Quote:

Originally Posted by

**Dange**
That is what I thought, more than one driver and introduce a time delay/phase shift in one

Yes, or you could process it a bit more complex than that, but still it is very much the same thing.

Quote:

Originally Posted by

**Dange**
Because I'm not quite sure of the difference to be honest! I've be used to using the term directivity.....Q and dispersion are somewhat unknowns to me, comes down to terminology possibly

In Norwegian Q is referred to as "the goodness factor" (it is a very bad translation of the not much better expression "quality factor). Noone seems to understand what that means heh The easiest way to understand Q is to use the expression "Q is the ability to resonate".

If you look at an LCR-chain of passive components, it is pretty easy to determine a quite clean value for Q. In other situations, Q is a bit harder to determine precisely.

If you look at a parametric EQ, Q is defined as the divider for frequency when determining bandwidth. An EQ point at 1kHz with Q=0,5 normally means a bandwidth of 2kHz (there are some different definitions here as well). This is more or less indipendent of the level at which you EQ. In the passive components example, the level would connect directly to the Q value.

This difference is simply because Q tells us different things depending on where we use it within the same circuit.

Example:

If you use a woofer/BR-enclosure combination that gives a very smooth and soft roll off, Q is beyond doubt very low (this is the Qb, the Q value for the driver/enclosure-combo. The driver Q is mathematically a part of this equation, but Qb does not directly tell us anything about the driver Q). If you tune the driver so that it rolls off with a sharp edge at the resonance frequency (Fb) the Q is high.

However, this normally means that the level at Fb is much higher too. But if you increase the cabinet volume and reduce Fb, you will still get a very sharp roll off edge, but the level at Fb is now reduced. If you determine Q based on the sharpness of the edge, it will turn out pretty high. If you determine Q based on the level at Fb compared with the reference level at 200Hz or higher, the Q will turn out pretty low.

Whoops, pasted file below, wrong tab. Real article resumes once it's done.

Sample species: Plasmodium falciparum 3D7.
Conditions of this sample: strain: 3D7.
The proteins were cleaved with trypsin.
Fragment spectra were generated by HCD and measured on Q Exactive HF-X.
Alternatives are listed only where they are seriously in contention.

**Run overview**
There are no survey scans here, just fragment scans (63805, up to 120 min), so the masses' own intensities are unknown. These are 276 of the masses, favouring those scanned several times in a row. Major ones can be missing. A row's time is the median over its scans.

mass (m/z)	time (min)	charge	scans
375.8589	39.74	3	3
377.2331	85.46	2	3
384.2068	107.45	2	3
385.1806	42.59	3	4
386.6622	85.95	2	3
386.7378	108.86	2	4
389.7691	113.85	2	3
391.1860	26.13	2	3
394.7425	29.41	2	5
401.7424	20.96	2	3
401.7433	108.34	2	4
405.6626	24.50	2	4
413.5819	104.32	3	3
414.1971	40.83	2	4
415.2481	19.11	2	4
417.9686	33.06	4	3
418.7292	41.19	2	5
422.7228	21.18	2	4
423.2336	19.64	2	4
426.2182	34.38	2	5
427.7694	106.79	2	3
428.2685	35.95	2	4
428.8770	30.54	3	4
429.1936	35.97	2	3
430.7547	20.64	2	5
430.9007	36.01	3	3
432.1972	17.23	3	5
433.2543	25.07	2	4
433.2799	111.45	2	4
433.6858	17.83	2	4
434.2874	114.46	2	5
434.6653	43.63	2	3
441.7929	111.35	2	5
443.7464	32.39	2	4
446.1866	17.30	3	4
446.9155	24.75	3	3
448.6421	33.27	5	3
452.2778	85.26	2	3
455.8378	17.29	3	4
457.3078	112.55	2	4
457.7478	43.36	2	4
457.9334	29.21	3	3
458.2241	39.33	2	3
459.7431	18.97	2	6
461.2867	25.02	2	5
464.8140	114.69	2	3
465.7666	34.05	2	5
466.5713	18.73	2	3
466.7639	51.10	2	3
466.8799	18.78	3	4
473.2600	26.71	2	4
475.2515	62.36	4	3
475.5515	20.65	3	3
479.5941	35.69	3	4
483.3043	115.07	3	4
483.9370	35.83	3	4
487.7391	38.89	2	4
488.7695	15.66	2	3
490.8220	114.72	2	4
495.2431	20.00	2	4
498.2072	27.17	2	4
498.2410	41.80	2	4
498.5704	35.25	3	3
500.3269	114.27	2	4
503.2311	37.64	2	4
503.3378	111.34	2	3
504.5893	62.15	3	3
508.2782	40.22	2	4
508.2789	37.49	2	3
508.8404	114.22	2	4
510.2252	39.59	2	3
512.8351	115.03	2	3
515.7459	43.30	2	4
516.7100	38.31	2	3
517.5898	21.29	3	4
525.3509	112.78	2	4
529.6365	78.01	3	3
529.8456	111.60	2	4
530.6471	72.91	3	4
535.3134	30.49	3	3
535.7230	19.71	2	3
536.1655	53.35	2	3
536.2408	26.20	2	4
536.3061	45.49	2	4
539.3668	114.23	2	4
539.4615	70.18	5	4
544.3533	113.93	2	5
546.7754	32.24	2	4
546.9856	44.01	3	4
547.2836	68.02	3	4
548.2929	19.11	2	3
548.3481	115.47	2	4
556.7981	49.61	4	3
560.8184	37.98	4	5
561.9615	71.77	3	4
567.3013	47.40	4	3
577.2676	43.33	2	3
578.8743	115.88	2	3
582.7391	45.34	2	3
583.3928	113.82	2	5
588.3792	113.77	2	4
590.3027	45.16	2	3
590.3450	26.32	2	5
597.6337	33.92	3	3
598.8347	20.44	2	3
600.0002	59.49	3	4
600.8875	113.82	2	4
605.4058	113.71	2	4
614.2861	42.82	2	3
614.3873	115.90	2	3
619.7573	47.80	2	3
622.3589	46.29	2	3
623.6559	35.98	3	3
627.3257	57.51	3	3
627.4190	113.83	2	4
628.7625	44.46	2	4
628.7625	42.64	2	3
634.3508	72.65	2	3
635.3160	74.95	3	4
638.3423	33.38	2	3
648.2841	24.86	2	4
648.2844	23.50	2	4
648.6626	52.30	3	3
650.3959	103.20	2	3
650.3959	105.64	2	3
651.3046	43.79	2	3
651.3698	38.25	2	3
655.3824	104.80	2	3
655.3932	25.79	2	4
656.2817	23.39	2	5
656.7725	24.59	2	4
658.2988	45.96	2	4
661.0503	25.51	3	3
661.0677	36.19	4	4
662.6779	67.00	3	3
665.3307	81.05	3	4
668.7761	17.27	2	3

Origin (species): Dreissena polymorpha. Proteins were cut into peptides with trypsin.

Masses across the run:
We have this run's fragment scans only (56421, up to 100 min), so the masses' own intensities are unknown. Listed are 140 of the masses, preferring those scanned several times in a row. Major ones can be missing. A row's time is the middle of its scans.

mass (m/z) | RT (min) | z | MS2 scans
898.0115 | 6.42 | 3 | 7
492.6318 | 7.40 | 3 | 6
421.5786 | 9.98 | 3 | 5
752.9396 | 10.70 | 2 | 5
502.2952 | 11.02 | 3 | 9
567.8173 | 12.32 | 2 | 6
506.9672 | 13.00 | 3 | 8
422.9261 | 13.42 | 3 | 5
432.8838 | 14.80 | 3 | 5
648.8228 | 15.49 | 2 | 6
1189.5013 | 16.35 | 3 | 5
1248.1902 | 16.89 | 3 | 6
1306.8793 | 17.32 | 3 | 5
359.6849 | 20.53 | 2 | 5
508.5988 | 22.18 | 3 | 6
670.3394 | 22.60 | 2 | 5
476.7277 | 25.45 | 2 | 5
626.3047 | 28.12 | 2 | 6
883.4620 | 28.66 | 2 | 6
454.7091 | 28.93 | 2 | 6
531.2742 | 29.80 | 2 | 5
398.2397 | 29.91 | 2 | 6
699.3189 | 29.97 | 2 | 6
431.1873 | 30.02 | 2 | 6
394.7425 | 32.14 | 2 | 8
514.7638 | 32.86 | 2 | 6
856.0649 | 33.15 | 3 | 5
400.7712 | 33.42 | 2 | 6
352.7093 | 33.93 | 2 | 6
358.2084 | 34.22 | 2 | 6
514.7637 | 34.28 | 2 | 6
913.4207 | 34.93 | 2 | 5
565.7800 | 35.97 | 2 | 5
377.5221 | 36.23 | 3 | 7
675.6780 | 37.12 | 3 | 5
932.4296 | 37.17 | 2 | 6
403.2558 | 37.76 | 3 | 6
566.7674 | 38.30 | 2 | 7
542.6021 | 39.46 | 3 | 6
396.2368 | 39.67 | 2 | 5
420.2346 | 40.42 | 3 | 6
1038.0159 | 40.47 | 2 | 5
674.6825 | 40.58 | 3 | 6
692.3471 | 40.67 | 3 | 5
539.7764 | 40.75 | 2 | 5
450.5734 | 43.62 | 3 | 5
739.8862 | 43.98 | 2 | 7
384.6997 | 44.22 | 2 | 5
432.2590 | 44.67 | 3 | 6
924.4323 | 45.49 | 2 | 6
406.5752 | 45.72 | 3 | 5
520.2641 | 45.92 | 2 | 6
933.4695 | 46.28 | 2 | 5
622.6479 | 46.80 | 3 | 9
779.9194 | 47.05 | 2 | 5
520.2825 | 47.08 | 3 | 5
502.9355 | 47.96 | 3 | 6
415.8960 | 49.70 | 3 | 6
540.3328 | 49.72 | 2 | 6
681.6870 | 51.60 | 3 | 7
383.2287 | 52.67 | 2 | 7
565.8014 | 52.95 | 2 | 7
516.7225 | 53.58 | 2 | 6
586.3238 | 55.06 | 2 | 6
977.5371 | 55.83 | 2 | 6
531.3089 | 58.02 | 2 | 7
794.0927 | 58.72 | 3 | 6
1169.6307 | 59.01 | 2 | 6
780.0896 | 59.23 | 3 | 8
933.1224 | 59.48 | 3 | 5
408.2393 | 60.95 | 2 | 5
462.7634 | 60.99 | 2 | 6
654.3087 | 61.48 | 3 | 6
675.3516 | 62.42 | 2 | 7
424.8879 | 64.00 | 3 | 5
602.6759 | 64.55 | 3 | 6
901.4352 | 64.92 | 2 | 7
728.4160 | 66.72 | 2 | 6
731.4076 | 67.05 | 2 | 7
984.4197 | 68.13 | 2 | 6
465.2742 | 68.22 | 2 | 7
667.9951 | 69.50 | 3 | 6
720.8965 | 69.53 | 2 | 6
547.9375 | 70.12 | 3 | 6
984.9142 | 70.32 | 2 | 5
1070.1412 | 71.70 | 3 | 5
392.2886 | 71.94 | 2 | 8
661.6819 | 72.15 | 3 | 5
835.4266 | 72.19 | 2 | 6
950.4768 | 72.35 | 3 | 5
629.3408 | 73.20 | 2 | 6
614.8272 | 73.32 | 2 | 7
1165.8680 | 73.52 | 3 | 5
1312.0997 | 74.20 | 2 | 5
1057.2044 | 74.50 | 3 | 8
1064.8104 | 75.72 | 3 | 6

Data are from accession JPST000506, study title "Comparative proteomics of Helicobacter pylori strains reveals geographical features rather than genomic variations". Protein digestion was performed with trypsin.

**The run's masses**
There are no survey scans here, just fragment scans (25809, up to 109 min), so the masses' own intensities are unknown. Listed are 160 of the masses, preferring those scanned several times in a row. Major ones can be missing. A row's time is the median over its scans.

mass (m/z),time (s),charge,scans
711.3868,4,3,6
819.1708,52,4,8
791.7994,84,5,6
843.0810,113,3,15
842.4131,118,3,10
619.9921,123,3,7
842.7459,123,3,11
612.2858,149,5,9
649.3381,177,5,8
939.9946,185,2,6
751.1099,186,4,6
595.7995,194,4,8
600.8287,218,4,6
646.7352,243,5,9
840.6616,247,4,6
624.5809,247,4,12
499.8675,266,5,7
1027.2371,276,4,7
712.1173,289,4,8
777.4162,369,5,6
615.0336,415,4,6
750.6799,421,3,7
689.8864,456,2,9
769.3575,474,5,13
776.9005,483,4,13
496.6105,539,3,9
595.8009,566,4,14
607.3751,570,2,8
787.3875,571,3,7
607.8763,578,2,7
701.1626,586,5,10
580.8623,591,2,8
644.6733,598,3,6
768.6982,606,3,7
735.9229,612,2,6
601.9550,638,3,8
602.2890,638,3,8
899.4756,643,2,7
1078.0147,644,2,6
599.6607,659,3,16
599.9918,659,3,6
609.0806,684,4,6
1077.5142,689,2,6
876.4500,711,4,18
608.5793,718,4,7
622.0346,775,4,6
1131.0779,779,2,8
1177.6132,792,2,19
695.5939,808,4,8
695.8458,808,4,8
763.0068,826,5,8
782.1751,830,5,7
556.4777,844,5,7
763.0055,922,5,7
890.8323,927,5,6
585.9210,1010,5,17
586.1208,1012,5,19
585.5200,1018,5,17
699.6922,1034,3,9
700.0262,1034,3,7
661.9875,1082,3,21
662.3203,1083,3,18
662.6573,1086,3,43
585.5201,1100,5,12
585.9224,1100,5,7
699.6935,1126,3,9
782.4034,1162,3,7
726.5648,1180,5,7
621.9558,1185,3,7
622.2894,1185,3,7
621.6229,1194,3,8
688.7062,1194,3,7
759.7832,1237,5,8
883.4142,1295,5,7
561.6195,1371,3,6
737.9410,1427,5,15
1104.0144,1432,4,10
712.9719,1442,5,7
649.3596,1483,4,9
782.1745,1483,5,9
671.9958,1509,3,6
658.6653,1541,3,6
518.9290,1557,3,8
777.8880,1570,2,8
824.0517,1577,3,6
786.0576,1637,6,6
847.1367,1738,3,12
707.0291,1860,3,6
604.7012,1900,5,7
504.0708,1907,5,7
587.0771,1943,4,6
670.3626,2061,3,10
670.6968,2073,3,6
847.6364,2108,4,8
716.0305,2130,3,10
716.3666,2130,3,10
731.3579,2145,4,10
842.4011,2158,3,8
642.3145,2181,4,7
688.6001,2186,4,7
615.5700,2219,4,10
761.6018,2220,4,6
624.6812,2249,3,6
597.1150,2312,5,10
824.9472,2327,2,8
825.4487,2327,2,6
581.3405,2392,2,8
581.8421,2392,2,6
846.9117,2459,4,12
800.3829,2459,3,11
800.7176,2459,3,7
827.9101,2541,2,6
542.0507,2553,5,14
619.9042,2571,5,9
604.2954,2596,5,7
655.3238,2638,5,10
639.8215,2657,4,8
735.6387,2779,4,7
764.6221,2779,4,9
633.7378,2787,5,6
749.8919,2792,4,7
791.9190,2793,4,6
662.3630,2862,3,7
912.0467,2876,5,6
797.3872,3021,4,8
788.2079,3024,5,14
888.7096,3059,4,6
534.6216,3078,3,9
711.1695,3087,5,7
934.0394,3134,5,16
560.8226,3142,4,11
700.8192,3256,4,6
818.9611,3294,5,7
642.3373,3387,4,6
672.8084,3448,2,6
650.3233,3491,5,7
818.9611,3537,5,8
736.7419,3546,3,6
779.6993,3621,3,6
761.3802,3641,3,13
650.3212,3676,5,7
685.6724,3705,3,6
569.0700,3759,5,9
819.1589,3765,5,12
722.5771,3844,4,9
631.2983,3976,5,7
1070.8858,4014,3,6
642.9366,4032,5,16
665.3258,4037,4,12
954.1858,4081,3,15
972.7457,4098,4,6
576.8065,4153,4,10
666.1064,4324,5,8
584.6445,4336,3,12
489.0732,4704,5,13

So throwing Q around without further definition is not very useful.

If you look at a PEQ band, decreasing the Q value should be the same as increasing the dispersion of this band in the frequency domain.

Dispersion pattern, at least what I have been talking about, is the polar plot of a loudspeaker, both vertically and horizontally.

If you put a loudspeaker in an anechoic chamber on a controlled turntable, you can measure the on axis response, then turn the speaker a few degrees, measure the first off axis response, turn a bit more, measure again and continue like this until you have mapped the entire 180 or 360 degrees around the speaker. That is what I am refering to as the dispersion pattern, polar response or energy response.

Dispersion pattern = all the info about the speakers on and off axis behaviour.

Polar response = frequency specific single plane response. However, it is quite usual to put the vertical polar response in one half of the diagram and the horizontal response in the other half.

Spectrum polar response = a version of polar response covering all frequencies by showing level as colour and angle/frequency on the X and Y axis.

Energy response = the sum of all on and off axis measurements plotted in the frequency domain showing the total amount of energy the speaker emits at each frequency.

EDIT: I see that SAC has brought directivity Q into this as well. I guess that answers my question of why you mix it with dispersion. When working with Q in room acoustics, I normally think of room nodes.

It is an old way to express directivity that very much looks like an EQ if you use the X axis as angle and the Y axis as level. The peak you get is the "eq point" and the X axis always have the same extent as the frequency which is being analysed.

The problem with using this is loobing. It very seldom adds up precisely to real life situations and is therefore pretty unuseful. The last 30-40 years it has been completely replaced by polar plots, and later, spectrum polar plots.